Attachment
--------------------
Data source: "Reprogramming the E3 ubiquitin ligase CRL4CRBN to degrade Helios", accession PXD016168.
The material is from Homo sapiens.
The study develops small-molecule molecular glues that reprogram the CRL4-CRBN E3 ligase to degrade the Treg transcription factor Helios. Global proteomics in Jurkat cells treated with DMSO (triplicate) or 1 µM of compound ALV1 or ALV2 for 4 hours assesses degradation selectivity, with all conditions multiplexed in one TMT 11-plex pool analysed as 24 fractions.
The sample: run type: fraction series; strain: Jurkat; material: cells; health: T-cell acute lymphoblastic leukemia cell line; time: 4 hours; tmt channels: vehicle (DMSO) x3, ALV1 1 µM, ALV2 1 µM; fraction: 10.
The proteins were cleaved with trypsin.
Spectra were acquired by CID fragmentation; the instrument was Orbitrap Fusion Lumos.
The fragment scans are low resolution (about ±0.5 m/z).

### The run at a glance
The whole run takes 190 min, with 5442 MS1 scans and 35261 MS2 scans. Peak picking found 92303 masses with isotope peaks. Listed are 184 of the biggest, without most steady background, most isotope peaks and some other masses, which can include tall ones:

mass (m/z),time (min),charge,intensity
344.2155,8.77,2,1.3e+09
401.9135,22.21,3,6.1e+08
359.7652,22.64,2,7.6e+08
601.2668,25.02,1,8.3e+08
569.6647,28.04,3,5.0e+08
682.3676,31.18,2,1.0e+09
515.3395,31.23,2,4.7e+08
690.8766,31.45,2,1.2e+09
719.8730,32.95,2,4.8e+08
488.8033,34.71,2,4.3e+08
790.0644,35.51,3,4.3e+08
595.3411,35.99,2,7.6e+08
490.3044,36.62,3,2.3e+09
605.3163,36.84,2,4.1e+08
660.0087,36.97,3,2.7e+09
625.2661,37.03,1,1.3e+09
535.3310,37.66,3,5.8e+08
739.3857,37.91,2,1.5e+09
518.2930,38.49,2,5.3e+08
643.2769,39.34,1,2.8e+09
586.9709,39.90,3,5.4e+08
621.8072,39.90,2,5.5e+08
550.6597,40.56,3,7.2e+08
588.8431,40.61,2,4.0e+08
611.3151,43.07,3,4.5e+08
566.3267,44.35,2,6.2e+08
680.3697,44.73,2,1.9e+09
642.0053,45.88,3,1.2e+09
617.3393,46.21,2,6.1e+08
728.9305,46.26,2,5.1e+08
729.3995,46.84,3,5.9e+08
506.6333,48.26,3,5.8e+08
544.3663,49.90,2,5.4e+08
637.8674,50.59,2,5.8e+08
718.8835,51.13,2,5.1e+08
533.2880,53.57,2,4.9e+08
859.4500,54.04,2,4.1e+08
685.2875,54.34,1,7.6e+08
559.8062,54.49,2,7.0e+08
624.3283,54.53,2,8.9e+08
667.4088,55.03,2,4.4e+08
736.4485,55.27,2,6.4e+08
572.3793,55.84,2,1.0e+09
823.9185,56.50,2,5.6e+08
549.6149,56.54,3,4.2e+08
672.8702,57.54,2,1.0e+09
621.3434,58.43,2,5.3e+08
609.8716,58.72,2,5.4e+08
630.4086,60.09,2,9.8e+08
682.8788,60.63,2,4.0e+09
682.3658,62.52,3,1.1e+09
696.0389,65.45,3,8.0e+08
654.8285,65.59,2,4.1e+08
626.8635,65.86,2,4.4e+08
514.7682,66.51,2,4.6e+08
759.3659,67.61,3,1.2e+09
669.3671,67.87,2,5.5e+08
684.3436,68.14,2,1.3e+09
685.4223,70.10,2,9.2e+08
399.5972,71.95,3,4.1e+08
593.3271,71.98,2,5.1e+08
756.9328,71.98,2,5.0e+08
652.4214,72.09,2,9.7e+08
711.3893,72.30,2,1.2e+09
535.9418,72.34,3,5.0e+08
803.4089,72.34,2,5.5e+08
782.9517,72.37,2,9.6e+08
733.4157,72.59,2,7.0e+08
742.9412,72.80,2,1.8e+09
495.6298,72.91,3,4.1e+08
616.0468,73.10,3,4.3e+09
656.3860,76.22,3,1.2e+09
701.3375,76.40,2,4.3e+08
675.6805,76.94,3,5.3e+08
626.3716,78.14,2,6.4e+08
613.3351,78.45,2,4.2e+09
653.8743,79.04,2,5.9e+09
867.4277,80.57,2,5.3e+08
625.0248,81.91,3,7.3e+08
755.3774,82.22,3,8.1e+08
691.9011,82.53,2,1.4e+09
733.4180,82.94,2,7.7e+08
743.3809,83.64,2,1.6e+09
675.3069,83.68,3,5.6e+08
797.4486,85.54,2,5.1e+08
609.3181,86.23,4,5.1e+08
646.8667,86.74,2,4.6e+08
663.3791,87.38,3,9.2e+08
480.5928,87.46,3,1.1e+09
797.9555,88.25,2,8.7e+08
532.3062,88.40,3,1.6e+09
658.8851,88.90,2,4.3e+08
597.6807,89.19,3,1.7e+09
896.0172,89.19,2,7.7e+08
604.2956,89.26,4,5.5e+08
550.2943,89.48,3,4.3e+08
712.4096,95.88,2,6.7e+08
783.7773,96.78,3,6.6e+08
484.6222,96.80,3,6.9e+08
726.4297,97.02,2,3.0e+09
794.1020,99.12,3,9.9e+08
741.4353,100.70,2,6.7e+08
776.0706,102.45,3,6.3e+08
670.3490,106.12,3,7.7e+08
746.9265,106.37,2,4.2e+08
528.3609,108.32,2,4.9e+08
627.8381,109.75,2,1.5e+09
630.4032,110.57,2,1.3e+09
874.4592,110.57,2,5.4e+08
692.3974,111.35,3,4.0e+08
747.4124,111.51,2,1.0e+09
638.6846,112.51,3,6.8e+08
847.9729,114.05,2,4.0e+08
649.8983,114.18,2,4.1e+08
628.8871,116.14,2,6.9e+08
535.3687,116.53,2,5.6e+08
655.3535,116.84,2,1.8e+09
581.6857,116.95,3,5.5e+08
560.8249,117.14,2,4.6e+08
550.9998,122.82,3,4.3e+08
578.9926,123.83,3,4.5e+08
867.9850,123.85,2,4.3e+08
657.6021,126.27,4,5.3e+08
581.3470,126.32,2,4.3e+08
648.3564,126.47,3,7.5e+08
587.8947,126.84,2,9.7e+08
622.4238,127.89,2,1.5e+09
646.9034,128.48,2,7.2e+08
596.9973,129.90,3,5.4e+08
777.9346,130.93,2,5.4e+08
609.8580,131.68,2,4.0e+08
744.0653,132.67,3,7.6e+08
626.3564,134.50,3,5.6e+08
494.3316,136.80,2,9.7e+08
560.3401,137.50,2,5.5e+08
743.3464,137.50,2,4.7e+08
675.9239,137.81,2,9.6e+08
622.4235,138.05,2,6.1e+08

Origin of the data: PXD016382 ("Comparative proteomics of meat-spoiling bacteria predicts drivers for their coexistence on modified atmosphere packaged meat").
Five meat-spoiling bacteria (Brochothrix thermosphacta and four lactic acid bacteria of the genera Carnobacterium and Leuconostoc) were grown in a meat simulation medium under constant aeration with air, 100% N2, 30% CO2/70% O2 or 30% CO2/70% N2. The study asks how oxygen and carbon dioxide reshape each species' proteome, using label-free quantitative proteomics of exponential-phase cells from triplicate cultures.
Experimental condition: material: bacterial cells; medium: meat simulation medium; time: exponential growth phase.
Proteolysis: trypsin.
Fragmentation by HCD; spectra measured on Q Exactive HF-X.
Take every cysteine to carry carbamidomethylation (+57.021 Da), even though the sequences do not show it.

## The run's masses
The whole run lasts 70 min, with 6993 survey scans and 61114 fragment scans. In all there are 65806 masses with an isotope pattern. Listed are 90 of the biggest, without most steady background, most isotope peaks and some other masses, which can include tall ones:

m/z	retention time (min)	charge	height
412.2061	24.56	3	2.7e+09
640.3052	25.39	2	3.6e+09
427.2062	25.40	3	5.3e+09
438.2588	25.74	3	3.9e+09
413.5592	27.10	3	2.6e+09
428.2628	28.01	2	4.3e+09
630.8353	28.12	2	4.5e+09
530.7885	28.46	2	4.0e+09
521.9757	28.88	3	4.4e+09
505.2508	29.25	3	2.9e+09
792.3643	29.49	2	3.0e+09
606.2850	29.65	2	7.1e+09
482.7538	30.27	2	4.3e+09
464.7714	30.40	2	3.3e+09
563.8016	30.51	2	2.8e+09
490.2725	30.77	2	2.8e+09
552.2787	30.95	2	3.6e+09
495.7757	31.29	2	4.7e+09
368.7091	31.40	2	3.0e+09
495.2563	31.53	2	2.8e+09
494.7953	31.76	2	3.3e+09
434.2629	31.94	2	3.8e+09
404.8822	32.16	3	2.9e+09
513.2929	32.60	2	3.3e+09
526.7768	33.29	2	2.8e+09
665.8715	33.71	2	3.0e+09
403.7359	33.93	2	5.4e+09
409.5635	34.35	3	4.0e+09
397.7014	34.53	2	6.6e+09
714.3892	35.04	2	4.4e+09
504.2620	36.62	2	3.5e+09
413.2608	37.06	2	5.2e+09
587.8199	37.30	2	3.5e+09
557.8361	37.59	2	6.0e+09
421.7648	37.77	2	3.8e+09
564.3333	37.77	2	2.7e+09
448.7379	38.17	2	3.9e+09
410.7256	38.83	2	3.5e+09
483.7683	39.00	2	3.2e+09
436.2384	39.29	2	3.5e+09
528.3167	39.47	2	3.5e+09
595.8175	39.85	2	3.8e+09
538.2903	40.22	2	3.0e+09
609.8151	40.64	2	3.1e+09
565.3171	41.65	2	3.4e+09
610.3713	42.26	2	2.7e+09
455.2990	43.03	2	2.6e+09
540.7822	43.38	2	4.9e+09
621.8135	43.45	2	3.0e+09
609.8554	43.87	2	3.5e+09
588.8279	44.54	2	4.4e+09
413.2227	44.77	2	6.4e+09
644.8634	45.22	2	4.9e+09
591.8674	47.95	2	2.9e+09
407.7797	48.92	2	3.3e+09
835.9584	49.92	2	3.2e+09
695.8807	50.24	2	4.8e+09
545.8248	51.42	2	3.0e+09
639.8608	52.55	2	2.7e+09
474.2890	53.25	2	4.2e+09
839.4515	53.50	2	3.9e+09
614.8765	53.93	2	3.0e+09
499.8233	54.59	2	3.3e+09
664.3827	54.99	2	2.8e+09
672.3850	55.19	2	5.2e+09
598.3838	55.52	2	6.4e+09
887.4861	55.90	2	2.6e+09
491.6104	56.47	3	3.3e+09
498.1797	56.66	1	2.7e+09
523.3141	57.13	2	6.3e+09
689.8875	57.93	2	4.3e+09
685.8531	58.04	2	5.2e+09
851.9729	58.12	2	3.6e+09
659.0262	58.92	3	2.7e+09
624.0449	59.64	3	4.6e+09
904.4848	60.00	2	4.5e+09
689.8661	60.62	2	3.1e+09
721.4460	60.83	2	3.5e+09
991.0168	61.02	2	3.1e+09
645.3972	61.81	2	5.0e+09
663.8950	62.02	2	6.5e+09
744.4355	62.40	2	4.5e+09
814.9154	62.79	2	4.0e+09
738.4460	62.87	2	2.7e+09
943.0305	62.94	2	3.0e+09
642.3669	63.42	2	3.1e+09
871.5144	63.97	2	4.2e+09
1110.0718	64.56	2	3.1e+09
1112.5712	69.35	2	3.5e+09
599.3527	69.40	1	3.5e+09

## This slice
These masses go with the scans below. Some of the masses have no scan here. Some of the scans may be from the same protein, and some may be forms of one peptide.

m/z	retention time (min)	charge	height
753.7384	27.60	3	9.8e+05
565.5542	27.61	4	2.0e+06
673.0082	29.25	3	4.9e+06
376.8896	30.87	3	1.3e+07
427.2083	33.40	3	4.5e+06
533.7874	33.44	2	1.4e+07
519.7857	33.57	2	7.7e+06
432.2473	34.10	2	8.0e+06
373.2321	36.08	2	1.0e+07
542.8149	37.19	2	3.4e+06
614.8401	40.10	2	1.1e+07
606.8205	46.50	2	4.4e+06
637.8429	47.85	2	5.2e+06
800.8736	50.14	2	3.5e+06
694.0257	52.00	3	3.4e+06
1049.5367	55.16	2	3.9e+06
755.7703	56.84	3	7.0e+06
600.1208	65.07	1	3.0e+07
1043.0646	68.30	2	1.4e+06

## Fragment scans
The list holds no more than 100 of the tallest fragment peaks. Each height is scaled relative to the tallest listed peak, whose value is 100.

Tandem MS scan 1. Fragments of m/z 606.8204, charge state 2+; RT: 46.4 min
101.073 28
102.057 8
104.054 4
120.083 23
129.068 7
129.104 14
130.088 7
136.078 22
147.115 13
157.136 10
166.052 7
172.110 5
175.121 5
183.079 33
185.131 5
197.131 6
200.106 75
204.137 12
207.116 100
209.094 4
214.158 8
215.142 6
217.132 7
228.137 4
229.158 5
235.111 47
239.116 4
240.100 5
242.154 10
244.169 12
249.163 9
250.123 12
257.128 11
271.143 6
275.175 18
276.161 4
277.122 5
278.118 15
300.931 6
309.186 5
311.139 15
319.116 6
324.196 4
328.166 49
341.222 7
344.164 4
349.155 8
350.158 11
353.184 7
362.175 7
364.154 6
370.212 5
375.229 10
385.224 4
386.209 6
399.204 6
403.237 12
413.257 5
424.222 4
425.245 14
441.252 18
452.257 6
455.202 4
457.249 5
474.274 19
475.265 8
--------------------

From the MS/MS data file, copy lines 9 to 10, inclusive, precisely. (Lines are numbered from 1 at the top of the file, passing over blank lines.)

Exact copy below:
The whole run takes 190 min, with 5442 MS1 scans and 35261 MS2 scans. Peak picking found 92303 masses with isotope peaks. Listed are 184 of the biggest, without most steady background, most isotope peaks and some other masses, which can include tall ones:

mass (m/z),time (min),charge,intensity